Tesla is less than two years away from full self-driving, CEO Elon Musk said in an interview with MIT researcher Lex Fridman published on Friday. And he said Tesla was far ahead of other companies working on self-driving technology.
"To me right now, this seems 'game, set, and match,'" Musk said. "I could be wrong, but it appears to be the case that Tesla is vastly ahead of everyone."
Musk told Fridman that Tesla customers would need to keep their hands on the wheel "for at least six months or something like that." But he predicted that soon—"maybe even toward the end of this year, I'd be shocked if it's not next year at the latest"—Tesla's self-driving technology will become so good that "having a human intervene will decrease safety."
Musk has maintained an optimistic mood about Tesla's self-driving progress at the same time that other industry CEOs have been tamping down expectations. (Musk is congenitally optimistic on this topic—in 2015, he predicted that fully self-driving cars would be ready within two years, declaring it a "much easier problem than people think it is.")
"Tesla Autopilot is not yet even close to where Waymo was 6 years ago," wrote Brad Templeton, a longtime self-driving car evangelist who advised Google during the early years of its self-driving car program.
By 2012, Google had developed highway driver assistance software that had capabilities similar to recent versions of Autopilot. Google considered selling this technology as a standalone product but decided there was too much danger of drivers becoming overly reliant on the technology—and failing to properly monitor it.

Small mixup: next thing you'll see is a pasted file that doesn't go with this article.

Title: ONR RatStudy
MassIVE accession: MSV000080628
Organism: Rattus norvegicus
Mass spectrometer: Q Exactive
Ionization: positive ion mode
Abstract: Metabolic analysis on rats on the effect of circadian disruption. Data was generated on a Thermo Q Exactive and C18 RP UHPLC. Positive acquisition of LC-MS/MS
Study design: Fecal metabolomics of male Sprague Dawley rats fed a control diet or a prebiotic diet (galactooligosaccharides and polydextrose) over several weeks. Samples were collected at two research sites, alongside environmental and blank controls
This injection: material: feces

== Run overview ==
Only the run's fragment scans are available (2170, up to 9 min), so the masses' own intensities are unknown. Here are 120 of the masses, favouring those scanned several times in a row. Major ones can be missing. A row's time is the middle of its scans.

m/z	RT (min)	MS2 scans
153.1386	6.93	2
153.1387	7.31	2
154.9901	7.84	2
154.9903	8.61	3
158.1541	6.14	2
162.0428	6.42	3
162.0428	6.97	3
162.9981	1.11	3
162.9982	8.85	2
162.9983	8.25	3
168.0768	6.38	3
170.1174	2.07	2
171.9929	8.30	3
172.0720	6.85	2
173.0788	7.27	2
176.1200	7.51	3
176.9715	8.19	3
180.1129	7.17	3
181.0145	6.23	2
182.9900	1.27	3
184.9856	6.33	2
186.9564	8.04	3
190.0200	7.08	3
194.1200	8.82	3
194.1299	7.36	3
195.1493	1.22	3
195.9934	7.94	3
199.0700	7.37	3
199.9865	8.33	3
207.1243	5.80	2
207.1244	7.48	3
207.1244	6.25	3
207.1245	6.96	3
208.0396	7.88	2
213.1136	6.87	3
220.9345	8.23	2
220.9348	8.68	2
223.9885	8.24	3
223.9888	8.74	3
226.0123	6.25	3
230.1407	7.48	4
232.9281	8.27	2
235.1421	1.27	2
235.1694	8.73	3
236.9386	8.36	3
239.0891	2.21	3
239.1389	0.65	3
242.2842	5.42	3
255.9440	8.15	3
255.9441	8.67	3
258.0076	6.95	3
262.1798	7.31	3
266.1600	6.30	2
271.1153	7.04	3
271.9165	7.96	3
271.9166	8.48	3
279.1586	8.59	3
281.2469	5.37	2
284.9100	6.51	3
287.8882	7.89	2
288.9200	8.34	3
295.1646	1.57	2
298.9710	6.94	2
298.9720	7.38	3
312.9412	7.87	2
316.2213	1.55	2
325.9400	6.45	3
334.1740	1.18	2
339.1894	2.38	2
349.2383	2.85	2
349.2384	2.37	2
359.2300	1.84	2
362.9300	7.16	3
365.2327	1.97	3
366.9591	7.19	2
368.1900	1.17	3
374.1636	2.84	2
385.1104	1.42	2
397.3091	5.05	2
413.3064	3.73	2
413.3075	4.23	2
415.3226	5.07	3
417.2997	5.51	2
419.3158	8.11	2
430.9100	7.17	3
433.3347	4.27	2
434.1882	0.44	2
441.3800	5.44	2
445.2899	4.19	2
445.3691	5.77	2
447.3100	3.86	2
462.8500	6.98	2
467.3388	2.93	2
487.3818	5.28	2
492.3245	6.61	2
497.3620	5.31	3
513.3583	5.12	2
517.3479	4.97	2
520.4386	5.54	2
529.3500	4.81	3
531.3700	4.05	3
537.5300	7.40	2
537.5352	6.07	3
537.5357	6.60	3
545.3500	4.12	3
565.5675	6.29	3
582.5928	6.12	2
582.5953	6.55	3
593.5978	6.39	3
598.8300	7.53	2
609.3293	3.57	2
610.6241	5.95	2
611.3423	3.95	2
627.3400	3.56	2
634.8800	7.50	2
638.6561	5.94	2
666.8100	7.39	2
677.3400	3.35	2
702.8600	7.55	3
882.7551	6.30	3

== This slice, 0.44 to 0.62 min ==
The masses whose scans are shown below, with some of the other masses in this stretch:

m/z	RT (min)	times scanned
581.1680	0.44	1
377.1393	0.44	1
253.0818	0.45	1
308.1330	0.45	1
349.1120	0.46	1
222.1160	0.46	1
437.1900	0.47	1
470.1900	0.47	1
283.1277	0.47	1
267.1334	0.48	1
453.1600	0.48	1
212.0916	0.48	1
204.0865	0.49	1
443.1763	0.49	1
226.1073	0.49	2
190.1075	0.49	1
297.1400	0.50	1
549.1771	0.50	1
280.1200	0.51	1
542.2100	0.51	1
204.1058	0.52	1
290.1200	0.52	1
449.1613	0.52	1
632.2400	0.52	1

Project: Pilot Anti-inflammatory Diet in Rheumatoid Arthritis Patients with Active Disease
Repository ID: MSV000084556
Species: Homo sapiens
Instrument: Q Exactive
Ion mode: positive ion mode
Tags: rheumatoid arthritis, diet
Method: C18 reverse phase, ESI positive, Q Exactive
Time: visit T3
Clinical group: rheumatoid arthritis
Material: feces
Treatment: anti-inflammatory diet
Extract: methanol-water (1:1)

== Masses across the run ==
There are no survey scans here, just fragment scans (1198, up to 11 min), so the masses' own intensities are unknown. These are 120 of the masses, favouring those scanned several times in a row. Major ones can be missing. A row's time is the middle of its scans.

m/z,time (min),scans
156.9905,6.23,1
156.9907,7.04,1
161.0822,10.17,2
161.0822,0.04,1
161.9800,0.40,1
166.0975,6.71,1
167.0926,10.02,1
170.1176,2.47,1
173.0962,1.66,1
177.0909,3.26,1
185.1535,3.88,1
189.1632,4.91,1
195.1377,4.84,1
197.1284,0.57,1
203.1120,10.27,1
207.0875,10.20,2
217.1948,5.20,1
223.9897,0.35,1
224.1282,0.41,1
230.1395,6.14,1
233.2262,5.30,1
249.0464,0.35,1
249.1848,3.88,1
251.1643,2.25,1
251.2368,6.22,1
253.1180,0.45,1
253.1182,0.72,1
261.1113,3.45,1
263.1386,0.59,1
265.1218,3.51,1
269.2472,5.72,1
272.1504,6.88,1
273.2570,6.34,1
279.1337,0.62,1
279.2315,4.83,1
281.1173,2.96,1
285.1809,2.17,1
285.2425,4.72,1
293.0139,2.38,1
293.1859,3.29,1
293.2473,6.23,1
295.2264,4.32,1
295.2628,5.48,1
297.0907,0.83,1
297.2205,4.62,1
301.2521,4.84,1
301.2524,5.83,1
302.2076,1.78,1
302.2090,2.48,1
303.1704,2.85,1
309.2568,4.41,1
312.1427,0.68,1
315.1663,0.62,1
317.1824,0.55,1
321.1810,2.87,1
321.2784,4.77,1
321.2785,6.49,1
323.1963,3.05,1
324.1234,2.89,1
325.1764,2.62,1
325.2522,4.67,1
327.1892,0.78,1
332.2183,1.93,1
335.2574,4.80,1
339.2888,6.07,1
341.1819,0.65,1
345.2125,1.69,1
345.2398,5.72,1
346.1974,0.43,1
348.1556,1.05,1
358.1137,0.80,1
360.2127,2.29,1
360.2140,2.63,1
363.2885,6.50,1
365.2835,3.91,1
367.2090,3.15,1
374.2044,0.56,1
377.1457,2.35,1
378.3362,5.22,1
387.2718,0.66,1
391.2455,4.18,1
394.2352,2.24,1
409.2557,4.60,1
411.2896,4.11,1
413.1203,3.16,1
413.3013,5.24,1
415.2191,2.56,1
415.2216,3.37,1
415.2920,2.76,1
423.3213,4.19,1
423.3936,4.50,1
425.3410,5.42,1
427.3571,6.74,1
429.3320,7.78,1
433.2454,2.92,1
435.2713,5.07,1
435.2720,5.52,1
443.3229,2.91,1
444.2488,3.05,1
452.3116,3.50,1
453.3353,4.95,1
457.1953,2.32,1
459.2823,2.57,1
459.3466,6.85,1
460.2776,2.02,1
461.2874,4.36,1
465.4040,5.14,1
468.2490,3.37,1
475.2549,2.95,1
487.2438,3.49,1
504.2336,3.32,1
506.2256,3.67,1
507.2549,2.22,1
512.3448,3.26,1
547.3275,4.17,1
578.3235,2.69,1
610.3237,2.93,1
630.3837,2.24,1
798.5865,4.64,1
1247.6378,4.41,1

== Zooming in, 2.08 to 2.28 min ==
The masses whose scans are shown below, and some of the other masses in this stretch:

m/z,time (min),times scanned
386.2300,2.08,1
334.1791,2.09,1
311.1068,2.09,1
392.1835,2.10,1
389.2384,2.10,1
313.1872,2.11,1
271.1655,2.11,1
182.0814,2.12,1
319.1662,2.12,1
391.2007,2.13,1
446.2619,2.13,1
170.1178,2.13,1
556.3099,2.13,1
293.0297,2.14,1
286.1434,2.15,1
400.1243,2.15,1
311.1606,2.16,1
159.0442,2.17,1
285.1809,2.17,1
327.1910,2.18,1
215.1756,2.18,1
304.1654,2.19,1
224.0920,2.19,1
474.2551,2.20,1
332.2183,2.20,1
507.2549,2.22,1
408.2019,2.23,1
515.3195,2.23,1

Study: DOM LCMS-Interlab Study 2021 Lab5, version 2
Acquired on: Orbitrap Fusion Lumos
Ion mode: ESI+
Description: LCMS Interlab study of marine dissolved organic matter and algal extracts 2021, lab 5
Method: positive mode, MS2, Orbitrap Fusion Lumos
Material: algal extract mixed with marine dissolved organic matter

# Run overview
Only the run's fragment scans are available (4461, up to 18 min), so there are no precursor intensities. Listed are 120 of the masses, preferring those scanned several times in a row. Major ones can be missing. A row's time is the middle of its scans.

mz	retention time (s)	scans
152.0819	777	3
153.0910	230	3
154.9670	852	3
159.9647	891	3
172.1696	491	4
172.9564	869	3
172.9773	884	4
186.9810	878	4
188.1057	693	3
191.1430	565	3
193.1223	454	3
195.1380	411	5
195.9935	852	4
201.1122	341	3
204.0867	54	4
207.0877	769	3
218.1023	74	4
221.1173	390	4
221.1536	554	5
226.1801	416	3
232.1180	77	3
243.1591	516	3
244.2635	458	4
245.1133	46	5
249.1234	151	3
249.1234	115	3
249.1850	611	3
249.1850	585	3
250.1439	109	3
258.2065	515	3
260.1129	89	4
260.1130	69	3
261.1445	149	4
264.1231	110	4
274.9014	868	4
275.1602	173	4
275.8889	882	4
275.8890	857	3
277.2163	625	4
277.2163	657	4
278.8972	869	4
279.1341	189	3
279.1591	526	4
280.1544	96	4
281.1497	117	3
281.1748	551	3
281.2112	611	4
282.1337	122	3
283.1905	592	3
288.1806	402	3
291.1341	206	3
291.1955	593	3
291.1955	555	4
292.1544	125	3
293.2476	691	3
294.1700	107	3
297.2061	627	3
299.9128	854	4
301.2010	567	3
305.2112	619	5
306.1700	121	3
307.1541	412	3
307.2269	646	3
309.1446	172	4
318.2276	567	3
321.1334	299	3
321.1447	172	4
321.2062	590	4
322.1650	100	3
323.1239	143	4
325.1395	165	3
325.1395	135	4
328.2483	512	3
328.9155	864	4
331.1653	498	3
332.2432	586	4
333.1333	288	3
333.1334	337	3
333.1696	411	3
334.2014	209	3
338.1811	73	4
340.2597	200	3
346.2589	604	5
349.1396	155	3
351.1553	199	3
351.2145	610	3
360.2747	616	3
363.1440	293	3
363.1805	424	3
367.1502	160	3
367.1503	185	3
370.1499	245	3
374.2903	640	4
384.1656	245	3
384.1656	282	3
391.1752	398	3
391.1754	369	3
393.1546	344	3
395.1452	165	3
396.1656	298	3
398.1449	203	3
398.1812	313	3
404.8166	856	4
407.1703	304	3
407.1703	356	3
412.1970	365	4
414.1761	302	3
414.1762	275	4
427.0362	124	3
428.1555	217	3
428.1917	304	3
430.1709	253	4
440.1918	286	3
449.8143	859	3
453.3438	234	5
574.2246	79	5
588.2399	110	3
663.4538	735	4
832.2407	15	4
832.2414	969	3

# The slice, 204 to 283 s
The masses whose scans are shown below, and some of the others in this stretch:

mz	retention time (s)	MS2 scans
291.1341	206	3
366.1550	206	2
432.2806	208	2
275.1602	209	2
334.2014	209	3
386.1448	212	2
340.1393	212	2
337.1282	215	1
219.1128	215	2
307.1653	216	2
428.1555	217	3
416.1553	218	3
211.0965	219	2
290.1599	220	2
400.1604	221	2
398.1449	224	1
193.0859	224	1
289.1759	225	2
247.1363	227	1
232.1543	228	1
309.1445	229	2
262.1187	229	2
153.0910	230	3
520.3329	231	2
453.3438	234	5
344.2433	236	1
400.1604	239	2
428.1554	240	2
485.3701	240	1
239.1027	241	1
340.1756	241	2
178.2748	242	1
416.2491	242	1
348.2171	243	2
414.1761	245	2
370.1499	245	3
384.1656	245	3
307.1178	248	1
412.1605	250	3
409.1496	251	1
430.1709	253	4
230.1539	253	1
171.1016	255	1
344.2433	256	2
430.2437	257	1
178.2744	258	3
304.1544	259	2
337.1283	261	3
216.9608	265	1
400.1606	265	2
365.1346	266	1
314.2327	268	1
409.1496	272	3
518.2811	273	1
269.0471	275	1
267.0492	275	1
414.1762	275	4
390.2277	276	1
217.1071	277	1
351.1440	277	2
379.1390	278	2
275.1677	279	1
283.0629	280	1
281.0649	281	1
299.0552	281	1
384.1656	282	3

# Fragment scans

So Google pivoted to developing fully self-driving cars that would never need customers to take control. By 2015, Waymo was confident enough in its technology to allow a blind man to ride through residential streets in Austin, Texas. But more than three years later, Google's project—now rechristened Waymo—still hasn't launched a fully driverless taxi service.
At this point, regular viewers should be able to fill in the the missing dialogue without much trouble. Musk is a huckster, and like most of the best of the breed, he has the gift of believing his own line. His natural lack of talent as an engineer (he really is shockingly bad at this) may actually give him an advantage here -- that Dunning–Kruger boost of confidence can make a pitch even more convincing.
You can almost imagine the conversation with the genuinely gifted engineers at Tesla as they tried to explain the many problems with that were almost solved compared to the handful that were still years away from resolution, patiently walking him through the subtle distinctions and spelling out the difficult trade-offs required to get an autonomous vehicle ready for the road.
The real tip-off is "much easier problem than people think it is." If you've ever had a job that required presenting complex technical or analytic concepts, you've probably had that moment where you realize that your audience missed all of those fine but important point and drew exactly the wrong conclusions.
Of course, your audience probably didn't use those conclusions to justify the viability of a multi-billion dollar company.
Post a Comment